On the run: Far from barking mad at the Barking parkrun
PUBLISHED: 09:20 13 September 2018
Athletics correspondent Carl Marston is travelling around the region (and beyond) running in different parkruns. This week he heads to Barking in East London
Some might say I’m ‘barking’ to embark on this weekly crusade, visiting parkruns all over the Eastern region.
Well, last Saturday morning I was quite literally ‘Barking-bound,’ heading down to East London to tackle another 5K test, within the confines of Barking Park.
It has been suggested that the slang ‘barking mad’ phrase has its origins in the supposed existence of a medieval asylum for the insane, which was attached to Barking Abbey.
Well, I was in the right vicinity on Saturday, although in truth a much more likely explanation is the similarity between an insane person and a mad dog – barking!
The first Barking parkrun was held more than six years ago, and last Saturday was event No. 323.
I parked my car beside some allotments, and headed into Barking Park, a classic Victorian park which was officially opened in 1898.
Situated to the east of Barking town centre, and covering nearly 30 hectares, the park’s main feature is an impressive boating lake, stretching to 910 metres. Apparently, a paddle steamer used to be in operation on the lake.
There was also a lido – I am partial to lidos, having paid a few visits to Jesus Green lido in Cambridge this summer, splashing my way up and down the 91-metre length – although the one at Barking was closed in 1988. Shame.
However, the weekly parkrun is now rightly one of the main attractions of Barking Park, a fast two-lap course all on tarmac paths.
There is a swift 400-metre start down towards the allotments – and, for one week only, my car – followed by a sharp left-turn to run along the length of the boating lake.
You then double-back along a tree-lined avenue and, after a few more turns, are back at the start to begin lap two, or reach the finish-funnel.
Appropriately, for the Barking parkrun, there were a few dogs as well as runners on the start-line, though I’d left mine (Oscar, the Italian Spinone) at home.
He is suffering from a broken paw at the moment, otherwise he would have shown me a clean pair of heels, even at the age of 11-and-a-half. Either that or he would have probably dragged me perilously close to the edge of the lake!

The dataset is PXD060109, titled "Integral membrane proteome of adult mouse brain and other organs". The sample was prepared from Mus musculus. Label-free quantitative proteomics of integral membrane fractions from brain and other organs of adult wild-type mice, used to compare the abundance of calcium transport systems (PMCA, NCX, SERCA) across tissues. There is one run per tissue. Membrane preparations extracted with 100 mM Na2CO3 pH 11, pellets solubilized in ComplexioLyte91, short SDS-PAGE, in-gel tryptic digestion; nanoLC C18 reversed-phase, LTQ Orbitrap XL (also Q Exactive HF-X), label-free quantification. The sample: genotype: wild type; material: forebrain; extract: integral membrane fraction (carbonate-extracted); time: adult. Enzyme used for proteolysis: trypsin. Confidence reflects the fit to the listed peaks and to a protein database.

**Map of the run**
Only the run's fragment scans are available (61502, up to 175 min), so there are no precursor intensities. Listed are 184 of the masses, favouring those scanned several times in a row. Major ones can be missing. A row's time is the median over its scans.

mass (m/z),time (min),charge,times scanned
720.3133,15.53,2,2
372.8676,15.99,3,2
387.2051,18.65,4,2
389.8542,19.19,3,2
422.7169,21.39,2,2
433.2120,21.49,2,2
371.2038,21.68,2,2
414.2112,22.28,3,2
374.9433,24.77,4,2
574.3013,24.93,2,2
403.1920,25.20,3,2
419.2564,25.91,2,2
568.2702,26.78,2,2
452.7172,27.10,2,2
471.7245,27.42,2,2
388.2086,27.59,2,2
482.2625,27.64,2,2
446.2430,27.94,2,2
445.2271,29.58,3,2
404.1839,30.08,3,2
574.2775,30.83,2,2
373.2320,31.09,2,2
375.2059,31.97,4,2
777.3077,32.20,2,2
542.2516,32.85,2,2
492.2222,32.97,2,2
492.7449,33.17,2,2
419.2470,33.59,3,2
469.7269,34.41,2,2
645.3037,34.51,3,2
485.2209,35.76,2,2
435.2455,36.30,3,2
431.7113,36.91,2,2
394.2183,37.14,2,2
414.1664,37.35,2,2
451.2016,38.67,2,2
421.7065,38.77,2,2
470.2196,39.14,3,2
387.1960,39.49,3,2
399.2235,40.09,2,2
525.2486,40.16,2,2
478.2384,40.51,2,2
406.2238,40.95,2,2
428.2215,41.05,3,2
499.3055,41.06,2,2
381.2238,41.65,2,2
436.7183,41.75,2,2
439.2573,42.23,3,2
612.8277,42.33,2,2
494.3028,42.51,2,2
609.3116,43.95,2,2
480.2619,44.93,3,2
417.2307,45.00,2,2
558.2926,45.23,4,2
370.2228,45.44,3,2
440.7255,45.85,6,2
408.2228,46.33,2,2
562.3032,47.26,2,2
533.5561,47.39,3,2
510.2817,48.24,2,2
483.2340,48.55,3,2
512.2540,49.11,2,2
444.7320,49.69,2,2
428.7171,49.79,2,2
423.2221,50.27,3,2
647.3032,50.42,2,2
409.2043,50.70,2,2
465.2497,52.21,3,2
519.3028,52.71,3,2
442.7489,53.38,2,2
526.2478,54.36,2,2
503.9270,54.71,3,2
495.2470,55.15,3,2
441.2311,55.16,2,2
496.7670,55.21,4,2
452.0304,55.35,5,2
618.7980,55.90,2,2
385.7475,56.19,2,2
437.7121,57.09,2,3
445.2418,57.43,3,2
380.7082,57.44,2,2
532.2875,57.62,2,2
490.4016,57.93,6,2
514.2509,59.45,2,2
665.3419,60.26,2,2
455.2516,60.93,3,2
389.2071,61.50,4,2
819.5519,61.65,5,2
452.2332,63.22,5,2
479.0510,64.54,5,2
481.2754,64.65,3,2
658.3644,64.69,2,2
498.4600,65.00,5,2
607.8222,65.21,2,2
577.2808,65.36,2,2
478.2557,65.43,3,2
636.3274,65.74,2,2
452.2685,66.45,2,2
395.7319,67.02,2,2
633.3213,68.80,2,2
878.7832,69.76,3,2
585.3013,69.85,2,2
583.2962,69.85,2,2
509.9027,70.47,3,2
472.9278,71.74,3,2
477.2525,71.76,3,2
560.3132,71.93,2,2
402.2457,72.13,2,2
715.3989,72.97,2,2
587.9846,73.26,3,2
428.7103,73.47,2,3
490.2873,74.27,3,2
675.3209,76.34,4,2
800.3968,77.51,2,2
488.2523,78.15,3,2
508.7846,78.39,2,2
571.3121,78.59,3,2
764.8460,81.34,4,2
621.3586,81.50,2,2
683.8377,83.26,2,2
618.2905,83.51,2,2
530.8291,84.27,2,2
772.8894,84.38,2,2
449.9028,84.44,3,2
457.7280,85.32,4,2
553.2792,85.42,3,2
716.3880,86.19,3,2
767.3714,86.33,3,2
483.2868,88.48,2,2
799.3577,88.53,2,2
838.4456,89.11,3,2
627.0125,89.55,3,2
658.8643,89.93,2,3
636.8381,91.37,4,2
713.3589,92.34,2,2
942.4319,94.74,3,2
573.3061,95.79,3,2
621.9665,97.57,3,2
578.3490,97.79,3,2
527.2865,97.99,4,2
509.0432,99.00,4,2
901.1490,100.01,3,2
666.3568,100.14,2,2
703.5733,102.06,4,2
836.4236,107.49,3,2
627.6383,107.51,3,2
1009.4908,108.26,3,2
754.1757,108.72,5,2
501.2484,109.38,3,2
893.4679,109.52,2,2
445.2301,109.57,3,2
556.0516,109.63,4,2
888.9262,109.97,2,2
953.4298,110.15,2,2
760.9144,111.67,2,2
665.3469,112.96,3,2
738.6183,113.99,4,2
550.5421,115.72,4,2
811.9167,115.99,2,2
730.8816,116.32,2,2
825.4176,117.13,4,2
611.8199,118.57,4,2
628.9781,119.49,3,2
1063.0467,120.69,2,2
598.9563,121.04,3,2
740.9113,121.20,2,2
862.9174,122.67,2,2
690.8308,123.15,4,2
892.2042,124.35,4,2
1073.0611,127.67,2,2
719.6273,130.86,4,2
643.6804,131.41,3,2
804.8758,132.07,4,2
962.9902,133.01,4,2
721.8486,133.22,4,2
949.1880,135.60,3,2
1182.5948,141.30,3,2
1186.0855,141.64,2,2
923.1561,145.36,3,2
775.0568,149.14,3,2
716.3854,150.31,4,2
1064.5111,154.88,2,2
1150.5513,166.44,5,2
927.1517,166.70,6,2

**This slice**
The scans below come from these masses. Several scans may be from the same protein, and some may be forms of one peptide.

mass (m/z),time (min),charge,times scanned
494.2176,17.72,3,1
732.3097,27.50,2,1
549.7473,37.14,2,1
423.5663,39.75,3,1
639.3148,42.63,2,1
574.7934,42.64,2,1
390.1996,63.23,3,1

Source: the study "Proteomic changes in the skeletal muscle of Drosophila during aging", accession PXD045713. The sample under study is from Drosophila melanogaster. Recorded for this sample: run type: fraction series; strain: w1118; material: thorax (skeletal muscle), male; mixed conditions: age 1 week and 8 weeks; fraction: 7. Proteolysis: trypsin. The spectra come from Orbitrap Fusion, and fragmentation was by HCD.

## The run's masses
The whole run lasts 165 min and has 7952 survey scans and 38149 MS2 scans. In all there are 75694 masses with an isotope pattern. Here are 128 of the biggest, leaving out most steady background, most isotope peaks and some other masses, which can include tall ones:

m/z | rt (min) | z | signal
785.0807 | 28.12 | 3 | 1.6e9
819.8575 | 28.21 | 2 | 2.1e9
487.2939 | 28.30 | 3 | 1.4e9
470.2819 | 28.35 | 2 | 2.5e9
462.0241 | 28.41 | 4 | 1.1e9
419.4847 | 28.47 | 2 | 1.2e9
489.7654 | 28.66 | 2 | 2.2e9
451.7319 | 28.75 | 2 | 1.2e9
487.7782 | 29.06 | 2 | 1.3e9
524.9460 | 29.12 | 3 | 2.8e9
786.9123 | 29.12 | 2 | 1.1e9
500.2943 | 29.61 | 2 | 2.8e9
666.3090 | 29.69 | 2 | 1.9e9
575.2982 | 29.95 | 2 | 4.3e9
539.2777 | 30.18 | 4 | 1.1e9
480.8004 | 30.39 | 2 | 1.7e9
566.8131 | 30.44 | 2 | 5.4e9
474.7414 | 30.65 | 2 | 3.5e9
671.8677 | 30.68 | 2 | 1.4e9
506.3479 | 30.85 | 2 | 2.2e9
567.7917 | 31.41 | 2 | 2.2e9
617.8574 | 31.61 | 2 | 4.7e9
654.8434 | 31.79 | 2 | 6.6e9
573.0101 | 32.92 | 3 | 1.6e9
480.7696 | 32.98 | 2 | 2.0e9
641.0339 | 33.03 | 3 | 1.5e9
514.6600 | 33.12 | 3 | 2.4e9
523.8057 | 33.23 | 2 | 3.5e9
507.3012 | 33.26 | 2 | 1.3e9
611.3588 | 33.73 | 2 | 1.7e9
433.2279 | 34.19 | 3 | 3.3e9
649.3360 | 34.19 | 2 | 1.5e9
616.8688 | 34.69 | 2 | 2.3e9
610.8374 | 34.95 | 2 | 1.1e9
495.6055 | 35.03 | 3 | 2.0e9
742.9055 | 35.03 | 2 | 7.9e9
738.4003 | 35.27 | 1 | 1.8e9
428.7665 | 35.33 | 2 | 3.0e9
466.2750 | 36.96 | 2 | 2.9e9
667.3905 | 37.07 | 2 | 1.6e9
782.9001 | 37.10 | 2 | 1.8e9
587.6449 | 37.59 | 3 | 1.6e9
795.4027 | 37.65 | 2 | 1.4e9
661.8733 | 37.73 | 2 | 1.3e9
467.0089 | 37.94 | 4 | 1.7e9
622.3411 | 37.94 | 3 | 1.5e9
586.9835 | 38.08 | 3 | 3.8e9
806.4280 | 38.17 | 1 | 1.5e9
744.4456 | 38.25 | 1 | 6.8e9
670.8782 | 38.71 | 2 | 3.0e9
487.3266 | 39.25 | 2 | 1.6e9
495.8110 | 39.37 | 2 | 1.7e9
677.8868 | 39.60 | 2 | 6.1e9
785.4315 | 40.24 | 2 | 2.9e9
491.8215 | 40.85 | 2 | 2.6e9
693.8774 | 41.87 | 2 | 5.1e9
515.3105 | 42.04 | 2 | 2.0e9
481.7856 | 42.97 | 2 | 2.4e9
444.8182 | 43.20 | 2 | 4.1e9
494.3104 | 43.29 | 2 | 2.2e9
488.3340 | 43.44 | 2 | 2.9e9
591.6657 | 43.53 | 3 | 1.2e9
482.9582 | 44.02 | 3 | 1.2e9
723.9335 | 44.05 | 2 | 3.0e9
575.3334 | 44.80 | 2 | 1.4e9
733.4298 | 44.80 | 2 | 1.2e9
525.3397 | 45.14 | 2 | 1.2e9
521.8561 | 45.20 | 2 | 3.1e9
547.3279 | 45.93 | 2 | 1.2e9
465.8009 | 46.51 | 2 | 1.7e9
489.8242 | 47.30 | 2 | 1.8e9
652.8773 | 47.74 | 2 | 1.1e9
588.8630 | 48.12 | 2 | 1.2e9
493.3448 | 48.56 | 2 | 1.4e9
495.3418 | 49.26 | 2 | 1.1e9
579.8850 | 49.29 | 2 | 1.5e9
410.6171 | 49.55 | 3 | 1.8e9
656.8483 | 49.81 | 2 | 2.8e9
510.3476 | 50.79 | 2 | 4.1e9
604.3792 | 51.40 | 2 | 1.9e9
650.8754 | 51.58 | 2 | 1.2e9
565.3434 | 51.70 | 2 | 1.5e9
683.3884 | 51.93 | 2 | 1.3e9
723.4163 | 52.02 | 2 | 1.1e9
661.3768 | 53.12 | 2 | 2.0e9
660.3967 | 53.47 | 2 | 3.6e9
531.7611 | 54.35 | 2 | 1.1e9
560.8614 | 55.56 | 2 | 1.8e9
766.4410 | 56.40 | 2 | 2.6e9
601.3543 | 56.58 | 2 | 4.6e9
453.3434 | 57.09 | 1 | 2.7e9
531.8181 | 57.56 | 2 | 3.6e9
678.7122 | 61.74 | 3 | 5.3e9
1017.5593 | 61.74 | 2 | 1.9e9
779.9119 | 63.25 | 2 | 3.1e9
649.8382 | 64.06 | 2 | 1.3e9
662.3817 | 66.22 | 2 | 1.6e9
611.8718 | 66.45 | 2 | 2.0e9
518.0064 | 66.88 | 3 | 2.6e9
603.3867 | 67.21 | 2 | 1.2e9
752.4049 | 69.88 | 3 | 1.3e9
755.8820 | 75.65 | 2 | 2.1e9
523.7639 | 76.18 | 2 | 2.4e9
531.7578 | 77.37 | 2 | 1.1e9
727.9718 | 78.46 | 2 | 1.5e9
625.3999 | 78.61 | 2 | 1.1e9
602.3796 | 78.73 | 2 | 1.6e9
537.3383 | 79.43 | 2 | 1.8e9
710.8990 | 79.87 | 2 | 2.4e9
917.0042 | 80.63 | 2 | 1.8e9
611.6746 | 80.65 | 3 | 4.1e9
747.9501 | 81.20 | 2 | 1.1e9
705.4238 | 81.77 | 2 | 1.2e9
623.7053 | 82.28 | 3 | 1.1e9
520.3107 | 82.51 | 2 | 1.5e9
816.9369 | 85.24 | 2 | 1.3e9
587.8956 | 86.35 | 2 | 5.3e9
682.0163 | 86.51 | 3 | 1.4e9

Ewan Maynard, of Southampton AC, displayed a strong finishing kick to finish first in 19mins 34secs. This was his personal best for the course.
Heather MacFarlane, from Saltwell Harriers, was the leading female in 21:38.
A couple of runners celebrated their 100th parkruns – over-55 veteran Sue Parkinson and Victor Hutchins – while Lee Parker chalked up parkrun No. 199, an impressive 194 of them at Barking.
Paul Martelletti holds the course records for many of the parkruns across London.
The New Zealander, who has a marathon personal best of 2:16:49 from Berlin in 2011, set the fastest time on the Barking parkrun course of 14:52 last year, at the 287th event, which was held on Christmas Day.
Lydia Hallam, of Havering AC, registered the quickest time for a female, thanks to her 17:42 effort from August, 2017.
Closer to home, the Colchester Harriers duo of Martyn Clarke (18:48) and Richard Flutter (18:55) both feature in the all-time top 150.
Christmas Day is a popular one with Barking parkrunners. The two biggest fields, of 228 and 155, were both held on December 25.
Barking can boast a surprising number of home-grown sporting stars, headed by former footballers Bobby Moore and Paul Terry, and international prop forward Jasaon Leonard, who amassed 119 caps and was a regular in the pack at local club Barking RFC.
However, sporting prowess was in short supply at last Saturday’s Barking parkrun, to the extent that, for the second weekend running, I finished second after again being pipped at the post.
‘Out-kicked’ at the previous weekend’s Burnham-on-Crouch parkrun, I was again left trailing in the final few hundred metres as Ewan Maynard glided past to finish first in a modest time of 19:34..
Your toiling columnist arrived at the finish funnel six seconds later.
Was I left Barking mad?
Not a bit of it.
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